- people have found a source of information that is more convenient than the library (the internet, Amazon.com, etc. etc.)
- the library is hard to use or inconvenient, so people give up before they get to our resources
- people do not know about the library and what it offers
- the library does not contain the information or resources that people are looking for, so they must look elsewhere.
Almost always, when faced with declining traffic, some combination of all of these factors are true. In response, libraries put a great deal of effort into things like outreach and marketing, making their collections and catalogs more user-friendly, and trying to offer services that respond to their community’s needs (whether that’s a bilingual children’s storytime at the public library, or a document delivery service at an academic library). It is rarely easy to make these changes — all libraries are constrained by limited budgets and staffing, there are core services at the heart of our mission that cannot be dropped, many things about the library are inherently not very user friendly (like trying to make a collection of millions of books accessible), and it is often hard to know what to do.
But, the ways that libraries have found to surmount these challenges include listening to and surveying their community — asking, what are the changes big and small that would make the library easier to use and make library users more successful? (Having done a fair bit of this kind of survey work, I’ve found that answers are usually quite practical: Â things like more power plugs, longer hours, or a better website login service are often on the top of the list). Libraries know it’s important to communicate to stakeholders (and funders) why their work is important. And libraries have a strong culture of listening to each other to gain best practices. Finally, libraries have learned that it’s important not to be dismissive of the quick wins even as you plan for bigger long-term goals — for instance, I don’t have the budget to remodel my building, but I do have the budget to buy some powerstrips and white boards, which will help the students studying in the library right away.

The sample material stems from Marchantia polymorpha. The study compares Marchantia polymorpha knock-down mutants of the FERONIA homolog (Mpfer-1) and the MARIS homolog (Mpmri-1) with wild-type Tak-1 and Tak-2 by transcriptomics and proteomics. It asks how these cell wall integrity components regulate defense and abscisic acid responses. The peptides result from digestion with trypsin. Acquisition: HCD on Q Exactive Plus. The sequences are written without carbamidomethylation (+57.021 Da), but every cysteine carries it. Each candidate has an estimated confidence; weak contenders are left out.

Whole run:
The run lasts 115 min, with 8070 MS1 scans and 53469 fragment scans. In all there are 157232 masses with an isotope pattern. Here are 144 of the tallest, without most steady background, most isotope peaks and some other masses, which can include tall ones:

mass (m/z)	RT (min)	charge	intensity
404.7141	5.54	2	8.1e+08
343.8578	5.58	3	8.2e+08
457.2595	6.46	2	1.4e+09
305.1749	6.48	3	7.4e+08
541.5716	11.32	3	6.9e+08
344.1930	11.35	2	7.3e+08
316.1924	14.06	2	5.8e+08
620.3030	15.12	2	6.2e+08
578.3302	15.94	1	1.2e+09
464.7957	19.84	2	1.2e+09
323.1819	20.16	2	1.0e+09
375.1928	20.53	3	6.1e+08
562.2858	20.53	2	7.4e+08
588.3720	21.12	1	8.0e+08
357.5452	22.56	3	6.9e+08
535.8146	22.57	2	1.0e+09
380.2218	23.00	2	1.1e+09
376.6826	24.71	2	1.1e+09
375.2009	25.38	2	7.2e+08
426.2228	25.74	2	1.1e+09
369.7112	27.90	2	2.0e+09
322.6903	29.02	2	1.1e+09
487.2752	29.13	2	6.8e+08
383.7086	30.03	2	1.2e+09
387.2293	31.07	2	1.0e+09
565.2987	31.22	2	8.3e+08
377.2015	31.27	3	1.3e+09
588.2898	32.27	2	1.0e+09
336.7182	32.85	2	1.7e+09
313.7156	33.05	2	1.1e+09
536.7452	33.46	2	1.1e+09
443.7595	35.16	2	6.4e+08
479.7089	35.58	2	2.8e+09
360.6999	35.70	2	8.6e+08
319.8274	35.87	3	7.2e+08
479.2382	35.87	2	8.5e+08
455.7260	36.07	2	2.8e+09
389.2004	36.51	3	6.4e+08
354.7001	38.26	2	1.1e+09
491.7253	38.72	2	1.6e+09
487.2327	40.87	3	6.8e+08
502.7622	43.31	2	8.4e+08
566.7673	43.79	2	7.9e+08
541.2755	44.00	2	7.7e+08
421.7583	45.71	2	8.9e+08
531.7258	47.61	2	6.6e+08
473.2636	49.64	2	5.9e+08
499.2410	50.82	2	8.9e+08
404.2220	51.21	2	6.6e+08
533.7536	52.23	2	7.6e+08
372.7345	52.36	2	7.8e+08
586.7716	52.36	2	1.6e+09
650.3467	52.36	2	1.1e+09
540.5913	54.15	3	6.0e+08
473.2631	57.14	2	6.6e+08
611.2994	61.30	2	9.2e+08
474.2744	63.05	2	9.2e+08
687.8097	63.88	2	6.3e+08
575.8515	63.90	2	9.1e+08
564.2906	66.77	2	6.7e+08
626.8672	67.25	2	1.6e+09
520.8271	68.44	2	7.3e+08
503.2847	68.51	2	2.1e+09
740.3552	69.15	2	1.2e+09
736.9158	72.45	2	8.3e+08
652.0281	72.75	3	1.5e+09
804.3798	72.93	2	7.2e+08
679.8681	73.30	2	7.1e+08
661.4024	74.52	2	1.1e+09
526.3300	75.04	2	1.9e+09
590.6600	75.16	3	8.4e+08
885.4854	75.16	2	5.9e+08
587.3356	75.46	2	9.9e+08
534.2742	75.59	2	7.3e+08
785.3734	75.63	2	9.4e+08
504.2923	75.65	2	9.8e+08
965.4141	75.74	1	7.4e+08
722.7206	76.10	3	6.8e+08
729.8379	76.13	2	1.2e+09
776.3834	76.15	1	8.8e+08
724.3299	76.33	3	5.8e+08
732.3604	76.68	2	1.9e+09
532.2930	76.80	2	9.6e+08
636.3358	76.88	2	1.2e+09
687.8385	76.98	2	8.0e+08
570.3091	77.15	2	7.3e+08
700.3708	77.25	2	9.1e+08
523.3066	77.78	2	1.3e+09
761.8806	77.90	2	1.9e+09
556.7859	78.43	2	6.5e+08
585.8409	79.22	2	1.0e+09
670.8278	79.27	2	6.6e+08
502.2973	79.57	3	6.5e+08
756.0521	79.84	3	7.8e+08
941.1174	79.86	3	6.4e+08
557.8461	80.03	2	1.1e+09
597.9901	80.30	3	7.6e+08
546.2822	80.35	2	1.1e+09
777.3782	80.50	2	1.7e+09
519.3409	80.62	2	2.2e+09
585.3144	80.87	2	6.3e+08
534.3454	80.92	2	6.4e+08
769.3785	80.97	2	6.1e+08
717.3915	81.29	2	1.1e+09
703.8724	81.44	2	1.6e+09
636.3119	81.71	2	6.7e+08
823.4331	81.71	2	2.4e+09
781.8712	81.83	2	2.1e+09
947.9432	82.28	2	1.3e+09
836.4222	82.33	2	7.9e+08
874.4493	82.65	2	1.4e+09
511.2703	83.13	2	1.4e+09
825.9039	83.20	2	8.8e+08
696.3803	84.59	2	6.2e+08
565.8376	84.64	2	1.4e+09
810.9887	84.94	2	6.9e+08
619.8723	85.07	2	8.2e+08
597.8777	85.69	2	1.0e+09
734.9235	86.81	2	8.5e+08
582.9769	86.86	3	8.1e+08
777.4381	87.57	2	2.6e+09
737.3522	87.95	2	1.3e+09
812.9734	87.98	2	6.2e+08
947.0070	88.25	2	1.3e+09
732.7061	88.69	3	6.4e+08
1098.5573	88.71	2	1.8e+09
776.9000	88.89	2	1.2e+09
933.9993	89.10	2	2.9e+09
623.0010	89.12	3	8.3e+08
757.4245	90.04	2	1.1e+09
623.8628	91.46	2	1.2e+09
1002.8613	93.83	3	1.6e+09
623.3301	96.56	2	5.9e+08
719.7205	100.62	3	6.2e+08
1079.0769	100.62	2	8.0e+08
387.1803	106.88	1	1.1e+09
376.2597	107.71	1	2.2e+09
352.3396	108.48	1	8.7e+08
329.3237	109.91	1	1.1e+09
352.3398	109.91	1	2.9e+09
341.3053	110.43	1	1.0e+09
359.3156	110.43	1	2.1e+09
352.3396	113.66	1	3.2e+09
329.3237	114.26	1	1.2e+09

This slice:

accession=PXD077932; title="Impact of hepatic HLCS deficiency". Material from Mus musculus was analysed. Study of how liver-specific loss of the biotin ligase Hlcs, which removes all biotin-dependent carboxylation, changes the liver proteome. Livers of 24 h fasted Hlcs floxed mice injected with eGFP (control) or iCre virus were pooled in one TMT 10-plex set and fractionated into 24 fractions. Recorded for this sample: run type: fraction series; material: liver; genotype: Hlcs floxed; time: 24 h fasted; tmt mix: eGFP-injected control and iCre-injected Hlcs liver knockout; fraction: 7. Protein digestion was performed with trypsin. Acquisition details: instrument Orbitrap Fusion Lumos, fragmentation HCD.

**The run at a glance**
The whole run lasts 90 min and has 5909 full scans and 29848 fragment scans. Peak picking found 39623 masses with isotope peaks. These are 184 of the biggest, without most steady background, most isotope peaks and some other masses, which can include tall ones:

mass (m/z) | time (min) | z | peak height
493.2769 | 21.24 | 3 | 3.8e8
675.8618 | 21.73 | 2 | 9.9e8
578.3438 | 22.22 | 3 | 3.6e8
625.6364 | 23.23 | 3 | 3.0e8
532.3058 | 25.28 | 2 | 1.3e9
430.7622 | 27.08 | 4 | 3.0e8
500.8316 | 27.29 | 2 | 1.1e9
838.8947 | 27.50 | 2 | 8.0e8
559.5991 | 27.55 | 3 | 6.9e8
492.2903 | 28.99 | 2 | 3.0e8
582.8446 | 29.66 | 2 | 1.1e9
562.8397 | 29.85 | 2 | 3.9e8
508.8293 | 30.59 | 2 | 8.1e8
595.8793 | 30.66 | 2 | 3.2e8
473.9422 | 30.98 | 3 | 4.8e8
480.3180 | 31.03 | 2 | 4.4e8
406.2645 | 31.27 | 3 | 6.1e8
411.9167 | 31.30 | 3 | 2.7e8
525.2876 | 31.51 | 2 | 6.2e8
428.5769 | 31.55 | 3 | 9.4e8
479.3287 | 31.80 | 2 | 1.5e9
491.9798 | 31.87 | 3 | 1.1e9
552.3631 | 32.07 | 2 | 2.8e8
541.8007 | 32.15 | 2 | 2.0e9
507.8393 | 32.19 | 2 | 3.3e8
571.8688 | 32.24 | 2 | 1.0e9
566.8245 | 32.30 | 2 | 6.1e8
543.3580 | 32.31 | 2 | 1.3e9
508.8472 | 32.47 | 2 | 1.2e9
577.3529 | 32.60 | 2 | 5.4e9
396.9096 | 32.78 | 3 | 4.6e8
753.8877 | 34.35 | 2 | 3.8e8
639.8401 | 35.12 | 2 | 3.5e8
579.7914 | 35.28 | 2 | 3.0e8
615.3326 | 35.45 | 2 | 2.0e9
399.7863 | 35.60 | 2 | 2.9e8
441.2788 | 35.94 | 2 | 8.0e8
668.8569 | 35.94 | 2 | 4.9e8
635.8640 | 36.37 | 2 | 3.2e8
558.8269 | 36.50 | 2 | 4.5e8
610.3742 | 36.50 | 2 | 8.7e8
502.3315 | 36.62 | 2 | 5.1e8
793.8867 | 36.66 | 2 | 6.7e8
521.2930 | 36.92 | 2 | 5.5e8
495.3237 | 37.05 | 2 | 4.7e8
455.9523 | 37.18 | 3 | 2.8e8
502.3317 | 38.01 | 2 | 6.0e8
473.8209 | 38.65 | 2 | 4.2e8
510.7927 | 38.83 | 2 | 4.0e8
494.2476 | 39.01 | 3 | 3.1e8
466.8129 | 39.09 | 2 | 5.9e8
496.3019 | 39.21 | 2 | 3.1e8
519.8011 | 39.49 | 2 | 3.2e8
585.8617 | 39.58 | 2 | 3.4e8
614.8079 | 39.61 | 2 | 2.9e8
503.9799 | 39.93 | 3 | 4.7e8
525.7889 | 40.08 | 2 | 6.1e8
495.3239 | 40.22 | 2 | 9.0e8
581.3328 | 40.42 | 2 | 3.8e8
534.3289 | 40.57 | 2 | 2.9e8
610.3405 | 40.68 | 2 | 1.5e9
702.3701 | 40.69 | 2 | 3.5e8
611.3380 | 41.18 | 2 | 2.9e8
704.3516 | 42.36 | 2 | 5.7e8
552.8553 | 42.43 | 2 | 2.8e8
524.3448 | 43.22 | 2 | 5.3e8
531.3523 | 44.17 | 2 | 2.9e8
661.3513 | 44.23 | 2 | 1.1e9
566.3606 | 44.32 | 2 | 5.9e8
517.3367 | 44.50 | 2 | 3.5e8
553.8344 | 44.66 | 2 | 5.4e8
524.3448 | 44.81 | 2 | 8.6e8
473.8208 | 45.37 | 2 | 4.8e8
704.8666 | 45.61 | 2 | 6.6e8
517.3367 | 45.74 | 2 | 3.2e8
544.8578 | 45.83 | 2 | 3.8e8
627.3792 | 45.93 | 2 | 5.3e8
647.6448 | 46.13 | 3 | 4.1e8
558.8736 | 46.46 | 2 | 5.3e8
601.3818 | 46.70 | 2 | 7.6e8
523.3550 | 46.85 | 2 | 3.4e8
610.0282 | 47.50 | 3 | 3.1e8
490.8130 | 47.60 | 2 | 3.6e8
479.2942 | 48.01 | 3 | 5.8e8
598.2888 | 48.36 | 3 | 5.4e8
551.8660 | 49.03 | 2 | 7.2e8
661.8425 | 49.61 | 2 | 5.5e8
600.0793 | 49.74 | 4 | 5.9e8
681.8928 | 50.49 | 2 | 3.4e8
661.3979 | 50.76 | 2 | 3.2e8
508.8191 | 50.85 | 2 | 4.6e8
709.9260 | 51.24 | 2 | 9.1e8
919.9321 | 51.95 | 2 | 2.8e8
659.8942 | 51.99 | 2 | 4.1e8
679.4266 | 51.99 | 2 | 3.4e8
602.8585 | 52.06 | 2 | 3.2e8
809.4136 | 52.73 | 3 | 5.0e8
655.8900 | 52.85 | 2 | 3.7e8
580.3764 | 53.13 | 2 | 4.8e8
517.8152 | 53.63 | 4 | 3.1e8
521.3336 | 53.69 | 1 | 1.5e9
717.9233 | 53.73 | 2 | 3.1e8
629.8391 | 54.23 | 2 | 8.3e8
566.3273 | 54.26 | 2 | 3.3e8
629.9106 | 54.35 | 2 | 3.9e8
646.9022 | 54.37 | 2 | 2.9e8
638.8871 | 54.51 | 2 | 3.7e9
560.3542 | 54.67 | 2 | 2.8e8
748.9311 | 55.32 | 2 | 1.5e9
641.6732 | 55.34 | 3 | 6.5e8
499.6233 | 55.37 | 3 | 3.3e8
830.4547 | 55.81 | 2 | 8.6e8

I argue that we at Wikimedia need to approach our solution to this problem in the same way. We need to listen, and measure, our community — that means better analytics, reader and editor surveys, qualitative as well as quantitative analysis. We need to be sure the problem is clear, so we can define it for ourselves and also communicate it cleanly within our community, so we all have a common understanding of what we need to work on solutions for. (Think about the crispness of some of our other issues, which have also taken a long time to sift through the data to figure out: we need more contributors. There is a gender gap.)
And we need to listen to other projects, online and off. This is a bit harder; we’re unique. But we’re not the only website that tries to present long-form text in a readable way, or present lots of information in a confined space in a mobile device. We’re also not the only website that serves up vast number of pages out of a database. And we are not the only mission-driven community. We do not have to reinvent every wheel.
Finally, let’s plan for quick wins and long-term goals. Quick wins: uploading photos via the mobile app. Long-term goals: easy to use, a joy to contribute, the leading shared source of information for the world. We need both kinds of objectives, and we can’t ignore either.
This is not a cheerful post, but it’s also not lacking in optimism. I believe that we have a bright future ahead of us — that this first decade has only been the beginning of the Wikipedia story, not the end. But we need to pay attention to our place in the world, and make sure that we are serving it as best as we can.
Edited since publication because: I mistyped the # of UVs (500M, not 5M); to incorporate Erik M.’s comments about mobile UVs vs desktop UVs, in the comment section; and to elaborate on what libraries do.Â